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Old 12-04-2009, 10:40 PM   #1 (permalink)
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Efficiency increase with a warmer engine? (195F vs 165F)

Had some work done on the car this week (t-belt, water pump, t-stat, and other stuff). With the change of the thermostat came a change in the operating temperature of the car.

Looking back I should have realized that the car was running cool, especially the last couple weeks since I got the ScanGauge and had a digital temp reading. Most likely the t-stat was opening way too early, or even staying open slightly. The cars 'normal' operating temp was ~165F, and would cool down when in DFCO, sometimes quite noticeably (down to 120F on one long downhill in 5th gear). Thus it was still flowing coolant through the radiator and cooling it even when then there was no extra heat load.


With the new thermostat I'm now seeing the factory gauge "where it should be", and the digital gauge is telling me ~195F (its a 188F t-stat, tested and it does open right at that). Also the engine temp is steady now on a long deceleration with fuel cutoff.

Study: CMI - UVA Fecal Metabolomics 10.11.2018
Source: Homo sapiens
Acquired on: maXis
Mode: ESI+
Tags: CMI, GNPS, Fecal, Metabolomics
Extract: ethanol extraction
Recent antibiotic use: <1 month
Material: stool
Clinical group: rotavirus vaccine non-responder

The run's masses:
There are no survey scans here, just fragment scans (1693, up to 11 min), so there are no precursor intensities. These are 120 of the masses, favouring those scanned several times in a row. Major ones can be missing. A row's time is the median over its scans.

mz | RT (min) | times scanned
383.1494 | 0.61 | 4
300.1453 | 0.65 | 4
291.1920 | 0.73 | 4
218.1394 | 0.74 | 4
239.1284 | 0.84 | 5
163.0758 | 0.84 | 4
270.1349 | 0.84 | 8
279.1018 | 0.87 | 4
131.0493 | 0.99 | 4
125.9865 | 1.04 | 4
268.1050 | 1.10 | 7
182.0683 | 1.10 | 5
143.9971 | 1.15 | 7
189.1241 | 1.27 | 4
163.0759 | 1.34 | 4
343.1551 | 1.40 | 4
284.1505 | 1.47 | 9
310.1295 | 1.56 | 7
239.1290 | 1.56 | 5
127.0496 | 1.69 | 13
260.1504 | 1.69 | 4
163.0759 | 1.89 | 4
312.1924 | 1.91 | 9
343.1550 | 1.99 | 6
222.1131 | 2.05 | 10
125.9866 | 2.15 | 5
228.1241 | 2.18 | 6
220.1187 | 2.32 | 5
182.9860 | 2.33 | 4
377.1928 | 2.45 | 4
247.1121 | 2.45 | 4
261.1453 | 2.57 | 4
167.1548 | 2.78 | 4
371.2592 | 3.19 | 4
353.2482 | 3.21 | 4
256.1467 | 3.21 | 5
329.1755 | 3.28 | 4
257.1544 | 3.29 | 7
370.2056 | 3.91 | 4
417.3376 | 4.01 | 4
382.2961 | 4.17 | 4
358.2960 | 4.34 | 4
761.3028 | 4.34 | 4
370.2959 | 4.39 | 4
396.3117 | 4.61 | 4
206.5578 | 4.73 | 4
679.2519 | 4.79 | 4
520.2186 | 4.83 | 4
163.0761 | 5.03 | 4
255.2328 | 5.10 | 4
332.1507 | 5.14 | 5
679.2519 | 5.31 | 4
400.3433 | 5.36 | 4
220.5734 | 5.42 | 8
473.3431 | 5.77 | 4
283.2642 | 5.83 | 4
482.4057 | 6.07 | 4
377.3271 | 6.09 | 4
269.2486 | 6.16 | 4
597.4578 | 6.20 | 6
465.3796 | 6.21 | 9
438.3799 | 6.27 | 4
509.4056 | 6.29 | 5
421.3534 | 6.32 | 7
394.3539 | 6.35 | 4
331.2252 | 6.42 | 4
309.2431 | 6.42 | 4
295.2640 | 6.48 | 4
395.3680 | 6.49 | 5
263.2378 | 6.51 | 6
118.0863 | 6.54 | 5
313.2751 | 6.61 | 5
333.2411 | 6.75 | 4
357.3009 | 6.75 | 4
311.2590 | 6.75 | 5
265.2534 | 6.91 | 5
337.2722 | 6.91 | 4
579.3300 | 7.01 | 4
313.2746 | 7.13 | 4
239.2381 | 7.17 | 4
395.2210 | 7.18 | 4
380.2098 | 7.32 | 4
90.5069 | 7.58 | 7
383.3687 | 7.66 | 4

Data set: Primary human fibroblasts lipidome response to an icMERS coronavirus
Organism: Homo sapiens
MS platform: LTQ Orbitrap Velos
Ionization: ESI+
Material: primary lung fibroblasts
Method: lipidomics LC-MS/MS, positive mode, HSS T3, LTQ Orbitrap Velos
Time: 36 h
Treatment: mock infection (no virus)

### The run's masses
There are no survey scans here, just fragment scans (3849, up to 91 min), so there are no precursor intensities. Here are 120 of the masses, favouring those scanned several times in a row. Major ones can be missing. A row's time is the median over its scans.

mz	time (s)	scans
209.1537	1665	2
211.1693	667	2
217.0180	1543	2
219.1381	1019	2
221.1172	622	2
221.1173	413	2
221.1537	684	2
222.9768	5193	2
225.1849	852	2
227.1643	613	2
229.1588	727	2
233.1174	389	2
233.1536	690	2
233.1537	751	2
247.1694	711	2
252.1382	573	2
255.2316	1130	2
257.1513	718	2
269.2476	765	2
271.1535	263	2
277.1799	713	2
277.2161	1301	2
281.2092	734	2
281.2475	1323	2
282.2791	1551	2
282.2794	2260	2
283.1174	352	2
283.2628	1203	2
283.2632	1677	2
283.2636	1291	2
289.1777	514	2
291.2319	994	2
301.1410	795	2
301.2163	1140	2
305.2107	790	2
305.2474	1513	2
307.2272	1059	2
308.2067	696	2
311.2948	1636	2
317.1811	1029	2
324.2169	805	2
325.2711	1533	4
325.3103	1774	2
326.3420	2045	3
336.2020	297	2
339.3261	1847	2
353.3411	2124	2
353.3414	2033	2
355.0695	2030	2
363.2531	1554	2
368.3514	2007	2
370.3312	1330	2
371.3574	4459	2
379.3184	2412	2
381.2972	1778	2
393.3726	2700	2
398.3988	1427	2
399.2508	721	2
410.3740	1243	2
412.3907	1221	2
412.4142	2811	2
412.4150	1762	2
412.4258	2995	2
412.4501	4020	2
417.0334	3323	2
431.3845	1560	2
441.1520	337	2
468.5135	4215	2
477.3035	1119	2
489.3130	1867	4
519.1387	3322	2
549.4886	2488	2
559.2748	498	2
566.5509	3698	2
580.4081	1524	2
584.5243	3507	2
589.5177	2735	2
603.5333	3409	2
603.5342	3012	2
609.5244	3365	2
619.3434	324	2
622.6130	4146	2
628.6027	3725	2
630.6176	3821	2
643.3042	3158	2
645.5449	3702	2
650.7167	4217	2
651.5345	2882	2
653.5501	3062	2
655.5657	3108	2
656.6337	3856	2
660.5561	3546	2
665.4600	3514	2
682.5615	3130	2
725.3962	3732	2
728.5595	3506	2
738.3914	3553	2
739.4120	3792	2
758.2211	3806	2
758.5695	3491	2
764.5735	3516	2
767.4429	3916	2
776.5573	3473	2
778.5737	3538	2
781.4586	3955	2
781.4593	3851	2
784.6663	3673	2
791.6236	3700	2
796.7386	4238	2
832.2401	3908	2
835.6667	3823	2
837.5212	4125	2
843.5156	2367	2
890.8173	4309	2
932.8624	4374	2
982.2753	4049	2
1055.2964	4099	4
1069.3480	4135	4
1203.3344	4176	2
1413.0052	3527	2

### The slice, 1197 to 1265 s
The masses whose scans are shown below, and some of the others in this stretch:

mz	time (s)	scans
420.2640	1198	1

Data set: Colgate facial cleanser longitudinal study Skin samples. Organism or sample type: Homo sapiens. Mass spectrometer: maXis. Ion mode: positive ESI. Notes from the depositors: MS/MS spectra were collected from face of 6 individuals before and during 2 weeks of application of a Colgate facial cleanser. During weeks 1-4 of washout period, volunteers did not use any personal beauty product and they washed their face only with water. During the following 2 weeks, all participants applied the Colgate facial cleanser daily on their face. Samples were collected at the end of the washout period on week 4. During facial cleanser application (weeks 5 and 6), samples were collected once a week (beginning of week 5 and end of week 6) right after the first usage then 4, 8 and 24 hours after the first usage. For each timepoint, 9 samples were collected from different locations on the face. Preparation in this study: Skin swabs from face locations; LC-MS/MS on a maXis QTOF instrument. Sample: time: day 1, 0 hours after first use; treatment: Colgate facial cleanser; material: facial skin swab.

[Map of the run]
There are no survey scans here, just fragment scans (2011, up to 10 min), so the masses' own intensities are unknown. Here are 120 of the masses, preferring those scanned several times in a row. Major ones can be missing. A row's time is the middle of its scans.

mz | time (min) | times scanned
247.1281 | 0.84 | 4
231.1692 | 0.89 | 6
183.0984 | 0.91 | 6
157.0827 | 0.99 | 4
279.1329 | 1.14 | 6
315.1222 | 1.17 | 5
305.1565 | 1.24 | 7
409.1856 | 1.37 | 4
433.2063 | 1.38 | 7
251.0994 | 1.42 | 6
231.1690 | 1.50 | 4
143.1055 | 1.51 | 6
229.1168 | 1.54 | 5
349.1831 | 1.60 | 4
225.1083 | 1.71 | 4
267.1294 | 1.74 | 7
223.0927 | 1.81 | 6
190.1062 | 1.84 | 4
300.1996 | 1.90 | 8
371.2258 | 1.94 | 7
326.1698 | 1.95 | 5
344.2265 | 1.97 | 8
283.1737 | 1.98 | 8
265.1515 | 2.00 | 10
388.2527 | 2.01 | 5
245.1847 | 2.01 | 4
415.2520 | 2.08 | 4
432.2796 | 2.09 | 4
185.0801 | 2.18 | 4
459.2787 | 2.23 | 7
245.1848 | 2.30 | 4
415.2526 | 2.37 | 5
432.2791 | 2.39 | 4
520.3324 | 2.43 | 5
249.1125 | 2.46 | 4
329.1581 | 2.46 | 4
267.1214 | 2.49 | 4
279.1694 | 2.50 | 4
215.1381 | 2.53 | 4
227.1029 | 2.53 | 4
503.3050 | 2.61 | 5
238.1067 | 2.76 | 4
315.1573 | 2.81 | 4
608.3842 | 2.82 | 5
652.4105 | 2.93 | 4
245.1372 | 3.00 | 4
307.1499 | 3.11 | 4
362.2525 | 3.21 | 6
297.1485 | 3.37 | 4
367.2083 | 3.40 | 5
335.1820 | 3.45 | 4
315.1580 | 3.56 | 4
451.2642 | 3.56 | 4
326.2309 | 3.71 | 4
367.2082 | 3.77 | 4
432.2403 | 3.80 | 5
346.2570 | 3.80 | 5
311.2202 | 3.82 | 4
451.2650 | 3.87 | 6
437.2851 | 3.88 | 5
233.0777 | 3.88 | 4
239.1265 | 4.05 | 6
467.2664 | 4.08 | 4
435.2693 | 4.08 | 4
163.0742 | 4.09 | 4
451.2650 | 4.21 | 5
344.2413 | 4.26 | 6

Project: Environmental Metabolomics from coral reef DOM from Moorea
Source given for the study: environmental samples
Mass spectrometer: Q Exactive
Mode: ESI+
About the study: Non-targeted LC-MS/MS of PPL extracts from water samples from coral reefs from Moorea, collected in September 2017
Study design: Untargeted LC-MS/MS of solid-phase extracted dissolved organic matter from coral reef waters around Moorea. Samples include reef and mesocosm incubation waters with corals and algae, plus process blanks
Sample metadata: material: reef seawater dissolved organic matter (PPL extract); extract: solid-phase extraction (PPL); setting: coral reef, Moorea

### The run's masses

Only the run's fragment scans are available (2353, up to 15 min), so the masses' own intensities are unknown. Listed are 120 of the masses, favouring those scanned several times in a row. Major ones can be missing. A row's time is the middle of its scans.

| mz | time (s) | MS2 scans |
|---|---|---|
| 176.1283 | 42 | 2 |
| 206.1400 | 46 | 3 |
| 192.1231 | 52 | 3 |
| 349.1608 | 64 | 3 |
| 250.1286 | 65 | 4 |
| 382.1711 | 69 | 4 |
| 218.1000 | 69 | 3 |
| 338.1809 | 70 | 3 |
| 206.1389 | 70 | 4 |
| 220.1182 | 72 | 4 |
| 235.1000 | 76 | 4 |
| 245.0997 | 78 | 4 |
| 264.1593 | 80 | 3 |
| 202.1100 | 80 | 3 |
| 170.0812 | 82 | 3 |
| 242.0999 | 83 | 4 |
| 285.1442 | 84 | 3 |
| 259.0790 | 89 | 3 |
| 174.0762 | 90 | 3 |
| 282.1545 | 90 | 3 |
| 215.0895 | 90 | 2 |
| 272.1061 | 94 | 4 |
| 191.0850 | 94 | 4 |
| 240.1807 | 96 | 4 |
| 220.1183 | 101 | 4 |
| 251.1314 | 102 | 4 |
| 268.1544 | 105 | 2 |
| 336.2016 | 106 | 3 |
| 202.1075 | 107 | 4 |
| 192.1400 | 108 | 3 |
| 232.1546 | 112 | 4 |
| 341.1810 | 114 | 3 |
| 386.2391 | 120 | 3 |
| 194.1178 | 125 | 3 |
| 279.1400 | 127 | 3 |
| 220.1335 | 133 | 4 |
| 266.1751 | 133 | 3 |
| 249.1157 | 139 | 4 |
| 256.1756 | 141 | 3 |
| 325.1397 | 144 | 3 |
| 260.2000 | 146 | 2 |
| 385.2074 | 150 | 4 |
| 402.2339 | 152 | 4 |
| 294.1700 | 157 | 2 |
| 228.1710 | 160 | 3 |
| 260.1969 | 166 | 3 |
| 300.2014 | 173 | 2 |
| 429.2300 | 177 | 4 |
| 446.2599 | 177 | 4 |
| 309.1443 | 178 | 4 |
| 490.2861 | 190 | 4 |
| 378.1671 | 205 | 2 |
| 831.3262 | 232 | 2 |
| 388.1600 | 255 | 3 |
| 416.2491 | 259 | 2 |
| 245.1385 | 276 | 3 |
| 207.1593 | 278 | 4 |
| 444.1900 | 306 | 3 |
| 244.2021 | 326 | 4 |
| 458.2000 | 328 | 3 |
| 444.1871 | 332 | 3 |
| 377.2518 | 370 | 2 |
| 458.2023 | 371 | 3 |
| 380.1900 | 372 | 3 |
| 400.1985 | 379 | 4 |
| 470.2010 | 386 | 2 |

So what I'm wondering, is there some efficiency gained now that the engine is running 30F warmer than it used to? I'd say the oil is slightly thinner at the higher temps, but that's questionable with the viscosity modifiers. What about the cylinders, any chance of better combustion with the warmer engine block?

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Old 12-04-2009, 11:20 PM   #2 (permalink)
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Absolutely! You may have not been getting the fuel injection controller out of the enriched mode, and more of the fuel will be vaporized.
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Old 12-05-2009, 12:53 AM   #3 (permalink)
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Here's a coolant temperature correction map off my Haltech.

As you can see when the engines coolant is cooler there is more of a increase based in % added to the pulse width of the injectors.

Factory ecu's will even have more of a correction all the way up to normal operating temperatures.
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Old 12-07-2009, 09:31 AM   #4 (permalink)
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Your brake thermal efficiency increases with increased engine operating temperature. The theoretical Otto cycle efficiency is always higher than actual thermal efficiency due to the adiabatic assumption in the theory not applying in the real world. The hotter your engine runs, the less heat of combustion is lost to the block walls, and the closer you approximate the adiabatic (zero heat transfer) ideal.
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Old 12-08-2009, 10:21 PM   #5 (permalink)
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"In theory there is no difference between theory and practice. In practice there is."
Don't remember where I got the quote but your last post, I think, said the same thing.